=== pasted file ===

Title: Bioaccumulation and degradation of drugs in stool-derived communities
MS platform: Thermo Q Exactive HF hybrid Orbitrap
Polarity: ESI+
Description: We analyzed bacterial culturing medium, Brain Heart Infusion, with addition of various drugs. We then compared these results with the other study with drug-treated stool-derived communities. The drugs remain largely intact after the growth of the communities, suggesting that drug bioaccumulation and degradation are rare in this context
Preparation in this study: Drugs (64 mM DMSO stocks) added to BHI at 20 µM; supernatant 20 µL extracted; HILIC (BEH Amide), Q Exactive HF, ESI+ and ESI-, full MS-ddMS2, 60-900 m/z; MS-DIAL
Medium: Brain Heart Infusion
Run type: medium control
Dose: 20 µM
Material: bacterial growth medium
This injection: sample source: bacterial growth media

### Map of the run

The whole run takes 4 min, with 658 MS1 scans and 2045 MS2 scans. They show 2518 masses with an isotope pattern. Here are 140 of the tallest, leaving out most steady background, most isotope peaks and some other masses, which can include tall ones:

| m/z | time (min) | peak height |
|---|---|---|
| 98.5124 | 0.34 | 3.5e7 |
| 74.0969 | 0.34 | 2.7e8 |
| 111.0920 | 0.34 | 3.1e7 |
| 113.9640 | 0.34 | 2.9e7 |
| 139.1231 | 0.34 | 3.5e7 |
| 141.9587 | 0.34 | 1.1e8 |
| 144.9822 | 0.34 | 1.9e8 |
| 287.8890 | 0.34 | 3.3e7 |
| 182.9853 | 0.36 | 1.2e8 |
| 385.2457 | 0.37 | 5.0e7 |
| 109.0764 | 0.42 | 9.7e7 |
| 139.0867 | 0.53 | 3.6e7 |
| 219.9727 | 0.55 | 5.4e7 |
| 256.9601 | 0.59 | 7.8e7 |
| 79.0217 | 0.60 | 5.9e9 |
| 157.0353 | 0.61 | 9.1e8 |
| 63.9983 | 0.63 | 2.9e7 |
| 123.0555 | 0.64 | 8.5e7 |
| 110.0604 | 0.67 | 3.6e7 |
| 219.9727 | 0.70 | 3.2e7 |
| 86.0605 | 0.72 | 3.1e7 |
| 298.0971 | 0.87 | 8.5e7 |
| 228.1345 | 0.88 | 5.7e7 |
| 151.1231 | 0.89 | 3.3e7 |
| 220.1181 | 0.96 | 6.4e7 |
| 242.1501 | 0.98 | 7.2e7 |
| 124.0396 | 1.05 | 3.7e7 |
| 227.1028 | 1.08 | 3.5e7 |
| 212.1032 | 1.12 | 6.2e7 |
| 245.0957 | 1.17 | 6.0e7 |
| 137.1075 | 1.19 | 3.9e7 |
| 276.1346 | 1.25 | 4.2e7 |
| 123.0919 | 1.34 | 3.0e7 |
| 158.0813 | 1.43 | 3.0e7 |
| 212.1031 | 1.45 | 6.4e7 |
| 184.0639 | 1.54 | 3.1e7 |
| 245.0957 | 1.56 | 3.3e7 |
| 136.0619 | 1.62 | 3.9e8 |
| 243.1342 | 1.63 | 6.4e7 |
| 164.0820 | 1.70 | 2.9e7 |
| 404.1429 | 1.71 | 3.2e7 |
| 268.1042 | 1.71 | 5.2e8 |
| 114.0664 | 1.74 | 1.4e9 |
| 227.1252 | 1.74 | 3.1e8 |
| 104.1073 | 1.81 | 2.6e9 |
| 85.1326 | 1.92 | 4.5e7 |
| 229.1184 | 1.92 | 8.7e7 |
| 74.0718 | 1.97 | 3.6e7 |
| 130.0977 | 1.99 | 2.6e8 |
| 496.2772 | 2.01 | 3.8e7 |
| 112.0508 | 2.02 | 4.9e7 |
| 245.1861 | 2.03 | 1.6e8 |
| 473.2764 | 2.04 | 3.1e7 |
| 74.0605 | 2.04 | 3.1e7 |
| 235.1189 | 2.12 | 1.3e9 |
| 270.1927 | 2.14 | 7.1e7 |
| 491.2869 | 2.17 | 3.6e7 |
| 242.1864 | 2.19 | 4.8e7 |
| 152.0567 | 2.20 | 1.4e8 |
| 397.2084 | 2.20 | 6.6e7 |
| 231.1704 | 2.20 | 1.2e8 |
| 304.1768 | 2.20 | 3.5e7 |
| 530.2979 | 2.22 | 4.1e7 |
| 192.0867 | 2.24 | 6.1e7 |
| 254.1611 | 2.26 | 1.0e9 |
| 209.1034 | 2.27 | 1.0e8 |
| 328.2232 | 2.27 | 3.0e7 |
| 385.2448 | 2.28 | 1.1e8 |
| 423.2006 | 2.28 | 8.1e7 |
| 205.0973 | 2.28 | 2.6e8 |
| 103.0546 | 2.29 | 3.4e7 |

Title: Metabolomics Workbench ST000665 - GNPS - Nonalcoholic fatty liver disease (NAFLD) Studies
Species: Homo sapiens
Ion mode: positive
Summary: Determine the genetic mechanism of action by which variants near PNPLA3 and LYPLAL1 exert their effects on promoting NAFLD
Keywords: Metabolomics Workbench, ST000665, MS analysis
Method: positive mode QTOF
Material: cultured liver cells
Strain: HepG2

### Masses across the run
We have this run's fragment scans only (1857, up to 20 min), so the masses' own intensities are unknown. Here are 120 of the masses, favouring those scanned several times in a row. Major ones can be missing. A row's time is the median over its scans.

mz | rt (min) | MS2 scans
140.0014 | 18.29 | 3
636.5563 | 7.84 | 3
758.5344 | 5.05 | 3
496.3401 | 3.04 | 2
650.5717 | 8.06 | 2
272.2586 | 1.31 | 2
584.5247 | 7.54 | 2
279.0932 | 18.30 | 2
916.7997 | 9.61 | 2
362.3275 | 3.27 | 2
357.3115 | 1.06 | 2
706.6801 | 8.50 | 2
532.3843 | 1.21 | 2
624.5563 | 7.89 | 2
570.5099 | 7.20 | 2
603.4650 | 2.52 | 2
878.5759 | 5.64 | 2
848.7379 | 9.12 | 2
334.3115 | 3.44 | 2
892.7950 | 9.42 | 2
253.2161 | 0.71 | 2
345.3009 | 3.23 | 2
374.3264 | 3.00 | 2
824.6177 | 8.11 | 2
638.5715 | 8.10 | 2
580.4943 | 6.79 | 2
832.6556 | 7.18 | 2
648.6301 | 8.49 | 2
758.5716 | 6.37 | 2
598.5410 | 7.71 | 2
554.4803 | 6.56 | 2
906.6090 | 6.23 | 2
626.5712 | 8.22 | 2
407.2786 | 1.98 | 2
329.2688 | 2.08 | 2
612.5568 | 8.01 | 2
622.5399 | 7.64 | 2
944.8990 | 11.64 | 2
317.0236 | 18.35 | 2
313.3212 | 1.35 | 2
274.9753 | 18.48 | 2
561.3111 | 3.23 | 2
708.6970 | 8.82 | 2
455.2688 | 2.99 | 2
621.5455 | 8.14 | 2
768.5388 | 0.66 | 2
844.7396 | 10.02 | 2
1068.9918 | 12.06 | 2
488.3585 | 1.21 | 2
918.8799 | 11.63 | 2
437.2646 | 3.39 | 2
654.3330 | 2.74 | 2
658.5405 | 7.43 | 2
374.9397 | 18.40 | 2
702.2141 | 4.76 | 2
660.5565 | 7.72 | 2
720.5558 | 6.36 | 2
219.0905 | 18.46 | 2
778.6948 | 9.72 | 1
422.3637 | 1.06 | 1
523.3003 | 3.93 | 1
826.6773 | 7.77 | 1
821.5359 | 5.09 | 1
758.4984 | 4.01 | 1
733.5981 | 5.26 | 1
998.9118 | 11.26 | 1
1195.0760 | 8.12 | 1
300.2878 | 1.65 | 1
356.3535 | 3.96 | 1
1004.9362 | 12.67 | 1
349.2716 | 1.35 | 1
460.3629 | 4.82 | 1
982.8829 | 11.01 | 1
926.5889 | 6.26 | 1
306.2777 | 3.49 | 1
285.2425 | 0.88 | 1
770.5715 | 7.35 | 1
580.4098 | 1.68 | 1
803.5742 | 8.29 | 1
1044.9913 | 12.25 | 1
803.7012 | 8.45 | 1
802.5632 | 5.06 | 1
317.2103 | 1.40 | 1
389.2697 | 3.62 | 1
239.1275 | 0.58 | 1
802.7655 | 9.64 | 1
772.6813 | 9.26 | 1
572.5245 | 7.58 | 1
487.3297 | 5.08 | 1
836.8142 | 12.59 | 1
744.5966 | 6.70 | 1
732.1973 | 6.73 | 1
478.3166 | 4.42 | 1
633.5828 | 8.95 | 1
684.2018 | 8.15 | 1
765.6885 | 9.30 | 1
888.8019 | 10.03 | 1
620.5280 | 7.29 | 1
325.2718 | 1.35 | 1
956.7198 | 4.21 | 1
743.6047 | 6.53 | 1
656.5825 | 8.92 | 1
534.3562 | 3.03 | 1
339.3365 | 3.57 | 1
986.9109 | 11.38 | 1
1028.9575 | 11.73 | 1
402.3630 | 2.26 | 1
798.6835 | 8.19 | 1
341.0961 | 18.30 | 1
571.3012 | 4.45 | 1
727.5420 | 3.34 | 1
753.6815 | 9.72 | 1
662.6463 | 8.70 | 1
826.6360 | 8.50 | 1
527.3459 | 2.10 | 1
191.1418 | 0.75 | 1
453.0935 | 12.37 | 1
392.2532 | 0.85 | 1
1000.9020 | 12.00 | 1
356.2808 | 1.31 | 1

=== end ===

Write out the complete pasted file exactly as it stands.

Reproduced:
Title: Bioaccumulation and degradation of drugs in stool-derived communities
MS platform: Thermo Q Exactive HF hybrid Orbitrap
Polarity: ESI+
Description: We analyzed bacterial culturing medium, Brain Heart Infusion, with addition of various drugs. We then compared these results with the other study with drug-treated stool-derived communities. The drugs remain largely intact after the growth of the communities, suggesting that drug bioaccumulation and degradation are rare in this context
Preparation in this study: Drugs (64 mM DMSO stocks) added to BHI at 20 µM; supernatant 20 µL extracted; HILIC (BEH Amide), Q Exactive HF, ESI+ and ESI-, full MS-ddMS2, 60-900 m/z; MS-DIAL
Medium: Brain Heart Infusion
Run type: medium control
Dose: 20 µM
Material: bacterial growth medium
This injection: sample source: bacterial growth media

### Map of the run

The whole run takes 4 min, with 658 MS1 scans and 2045 MS2 scans. They show 2518 masses with an isotope pattern. Here are 140 of the tallest, leaving out most steady background, most isotope peaks and some other masses, which can include tall ones:

| m/z | time (min) | peak height |
|---|---|---|
| 98.5124 | 0.34 | 3.5e7 |
| 74.0969 | 0.34 | 2.7e8 |
| 111.0920 | 0.34 | 3.1e7 |
| 113.9640 | 0.34 | 2.9e7 |
| 139.1231 | 0.34 | 3.5e7 |
| 141.9587 | 0.34 | 1.1e8 |
| 144.9822 | 0.34 | 1.9e8 |
| 287.8890 | 0.34 | 3.3e7 |
| 182.9853 | 0.36 | 1.2e8 |
| 385.2457 | 0.37 | 5.0e7 |
| 109.0764 | 0.42 | 9.7e7 |
| 139.0867 | 0.53 | 3.6e7 |
| 219.9727 | 0.55 | 5.4e7 |
| 256.9601 | 0.59 | 7.8e7 |
| 79.0217 | 0.60 | 5.9e9 |
| 157.0353 | 0.61 | 9.1e8 |
| 63.9983 | 0.63 | 2.9e7 |
| 123.0555 | 0.64 | 8.5e7 |
| 110.0604 | 0.67 | 3.6e7 |
| 219.9727 | 0.70 | 3.2e7 |
| 86.0605 | 0.72 | 3.1e7 |
| 298.0971 | 0.87 | 8.5e7 |
| 228.1345 | 0.88 | 5.7e7 |
| 151.1231 | 0.89 | 3.3e7 |
| 220.1181 | 0.96 | 6.4e7 |
| 242.1501 | 0.98 | 7.2e7 |
| 124.0396 | 1.05 | 3.7e7 |
| 227.1028 | 1.08 | 3.5e7 |
| 212.1032 | 1.12 | 6.2e7 |
| 245.0957 | 1.17 | 6.0e7 |
| 137.1075 | 1.19 | 3.9e7 |
| 276.1346 | 1.25 | 4.2e7 |
| 123.0919 | 1.34 | 3.0e7 |
| 158.0813 | 1.43 | 3.0e7 |
| 212.1031 | 1.45 | 6.4e7 |
| 184.0639 | 1.54 | 3.1e7 |
| 245.0957 | 1.56 | 3.3e7 |
| 136.0619 | 1.62 | 3.9e8 |
| 243.1342 | 1.63 | 6.4e7 |
| 164.0820 | 1.70 | 2.9e7 |
| 404.1429 | 1.71 | 3.2e7 |
| 268.1042 | 1.71 | 5.2e8 |
| 114.0664 | 1.74 | 1.4e9 |
| 227.1252 | 1.74 | 3.1e8 |
| 104.1073 | 1.81 | 2.6e9 |
| 85.1326 | 1.92 | 4.5e7 |
| 229.1184 | 1.92 | 8.7e7 |
| 74.0718 | 1.97 | 3.6e7 |
| 130.0977 | 1.99 | 2.6e8 |
| 496.2772 | 2.01 | 3.8e7 |
| 112.0508 | 2.02 | 4.9e7 |
| 245.1861 | 2.03 | 1.6e8 |
| 473.2764 | 2.04 | 3.1e7 |
| 74.0605 | 2.04 | 3.1e7 |
| 235.1189 | 2.12 | 1.3e9 |
| 270.1927 | 2.14 | 7.1e7 |
| 491.2869 | 2.17 | 3.6e7 |
| 242.1864 | 2.19 | 4.8e7 |
| 152.0567 | 2.20 | 1.4e8 |
| 397.2084 | 2.20 | 6.6e7 |
| 231.1704 | 2.20 | 1.2e8 |
| 304.1768 | 2.20 | 3.5e7 |
| 530.2979 | 2.22 | 4.1e7 |
| 192.0867 | 2.24 | 6.1e7 |
| 254.1611 | 2.26 | 1.0e9 |
| 209.1034 | 2.27 | 1.0e8 |
| 328.2232 | 2.27 | 3.0e7 |
| 385.2448 | 2.28 | 1.1e8 |
| 423.2006 | 2.28 | 8.1e7 |
| 205.0973 | 2.28 | 2.6e8 |
| 103.0546 | 2.29 | 3.4e7 |

Title: Metabolomics Workbench ST000665 - GNPS - Nonalcoholic fatty liver disease (NAFLD) Studies
Species: Homo sapiens
Ion mode: positive
Summary: Determine the genetic mechanism of action by which variants near PNPLA3 and LYPLAL1 exert their effects on promoting NAFLD
Keywords: Metabolomics Workbench, ST000665, MS analysis
Method: positive mode QTOF
Material: cultured liver cells
Strain: HepG2

### Masses across the run
We have this run's fragment scans only (1857, up to 20 min), so the masses' own intensities are unknown. Here are 120 of the masses, favouring those scanned several times in a row. Major ones can be missing. A row's time is the median over its scans.

mz | rt (min) | MS2 scans
140.0014 | 18.29 | 3
636.5563 | 7.84 | 3
758.5344 | 5.05 | 3
496.3401 | 3.04 | 2
650.5717 | 8.06 | 2
272.2586 | 1.31 | 2
584.5247 | 7.54 | 2
279.0932 | 18.30 | 2
916.7997 | 9.61 | 2
362.3275 | 3.27 | 2
357.3115 | 1.06 | 2
706.6801 | 8.50 | 2
532.3843 | 1.21 | 2
624.5563 | 7.89 | 2
570.5099 | 7.20 | 2
603.4650 | 2.52 | 2
878.5759 | 5.64 | 2
848.7379 | 9.12 | 2
334.3115 | 3.44 | 2
892.7950 | 9.42 | 2
253.2161 | 0.71 | 2
345.3009 | 3.23 | 2
374.3264 | 3.00 | 2
824.6177 | 8.11 | 2
638.5715 | 8.10 | 2
580.4943 | 6.79 | 2
832.6556 | 7.18 | 2
648.6301 | 8.49 | 2
758.5716 | 6.37 | 2
598.5410 | 7.71 | 2
554.4803 | 6.56 | 2
906.6090 | 6.23 | 2
626.5712 | 8.22 | 2
407.2786 | 1.98 | 2
329.2688 | 2.08 | 2
612.5568 | 8.01 | 2
622.5399 | 7.64 | 2
944.8990 | 11.64 | 2
317.0236 | 18.35 | 2
313.3212 | 1.35 | 2
274.9753 | 18.48 | 2
561.3111 | 3.23 | 2
708.6970 | 8.82 | 2
455.2688 | 2.99 | 2
621.5455 | 8.14 | 2
768.5388 | 0.66 | 2
844.7396 | 10.02 | 2
1068.9918 | 12.06 | 2
488.3585 | 1.21 | 2
918.8799 | 11.63 | 2
437.2646 | 3.39 | 2
654.3330 | 2.74 | 2
658.5405 | 7.43 | 2
374.9397 | 18.40 | 2
702.2141 | 4.76 | 2
660.5565 | 7.72 | 2
720.5558 | 6.36 | 2
219.0905 | 18.46 | 2
778.6948 | 9.72 | 1
422.3637 | 1.06 | 1
523.3003 | 3.93 | 1
826.6773 | 7.77 | 1
821.5359 | 5.09 | 1
758.4984 | 4.01 | 1
733.5981 | 5.26 | 1
998.9118 | 11.26 | 1
1195.0760 | 8.12 | 1
300.2878 | 1.65 | 1
356.3535 | 3.96 | 1
1004.9362 | 12.67 | 1
349.2716 | 1.35 | 1
460.3629 | 4.82 | 1
982.8829 | 11.01 | 1
926.5889 | 6.26 | 1
306.2777 | 3.49 | 1
285.2425 | 0.88 | 1
770.5715 | 7.35 | 1
580.4098 | 1.68 | 1
803.5742 | 8.29 | 1
1044.9913 | 12.25 | 1
803.7012 | 8.45 | 1
802.5632 | 5.06 | 1
317.2103 | 1.40 | 1
389.2697 | 3.62 | 1
239.1275 | 0.58 | 1
802.7655 | 9.64 | 1
772.6813 | 9.26 | 1
572.5245 | 7.58 | 1
487.3297 | 5.08 | 1
836.8142 | 12.59 | 1
744.5966 | 6.70 | 1
732.1973 | 6.73 | 1
478.3166 | 4.42 | 1
633.5828 | 8.95 | 1
684.2018 | 8.15 | 1
765.6885 | 9.30 | 1
888.8019 | 10.03 | 1
620.5280 | 7.29 | 1
325.2718 | 1.35 | 1
956.7198 | 4.21 | 1
743.6047 | 6.53 | 1
656.5825 | 8.92 | 1
534.3562 | 3.03 | 1
339.3365 | 3.57 | 1
986.9109 | 11.38 | 1
1028.9575 | 11.73 | 1
402.3630 | 2.26 | 1
798.6835 | 8.19 | 1
341.0961 | 18.30 | 1
571.3012 | 4.45 | 1
727.5420 | 3.34 | 1
753.6815 | 9.72 | 1
662.6463 | 8.70 | 1
826.6360 | 8.50 | 1
527.3459 | 2.10 | 1
191.1418 | 0.75 | 1
453.0935 | 12.37 | 1
392.2532 | 0.85 | 1
1000.9020 | 12.00 | 1
356.2808 | 1.31 | 1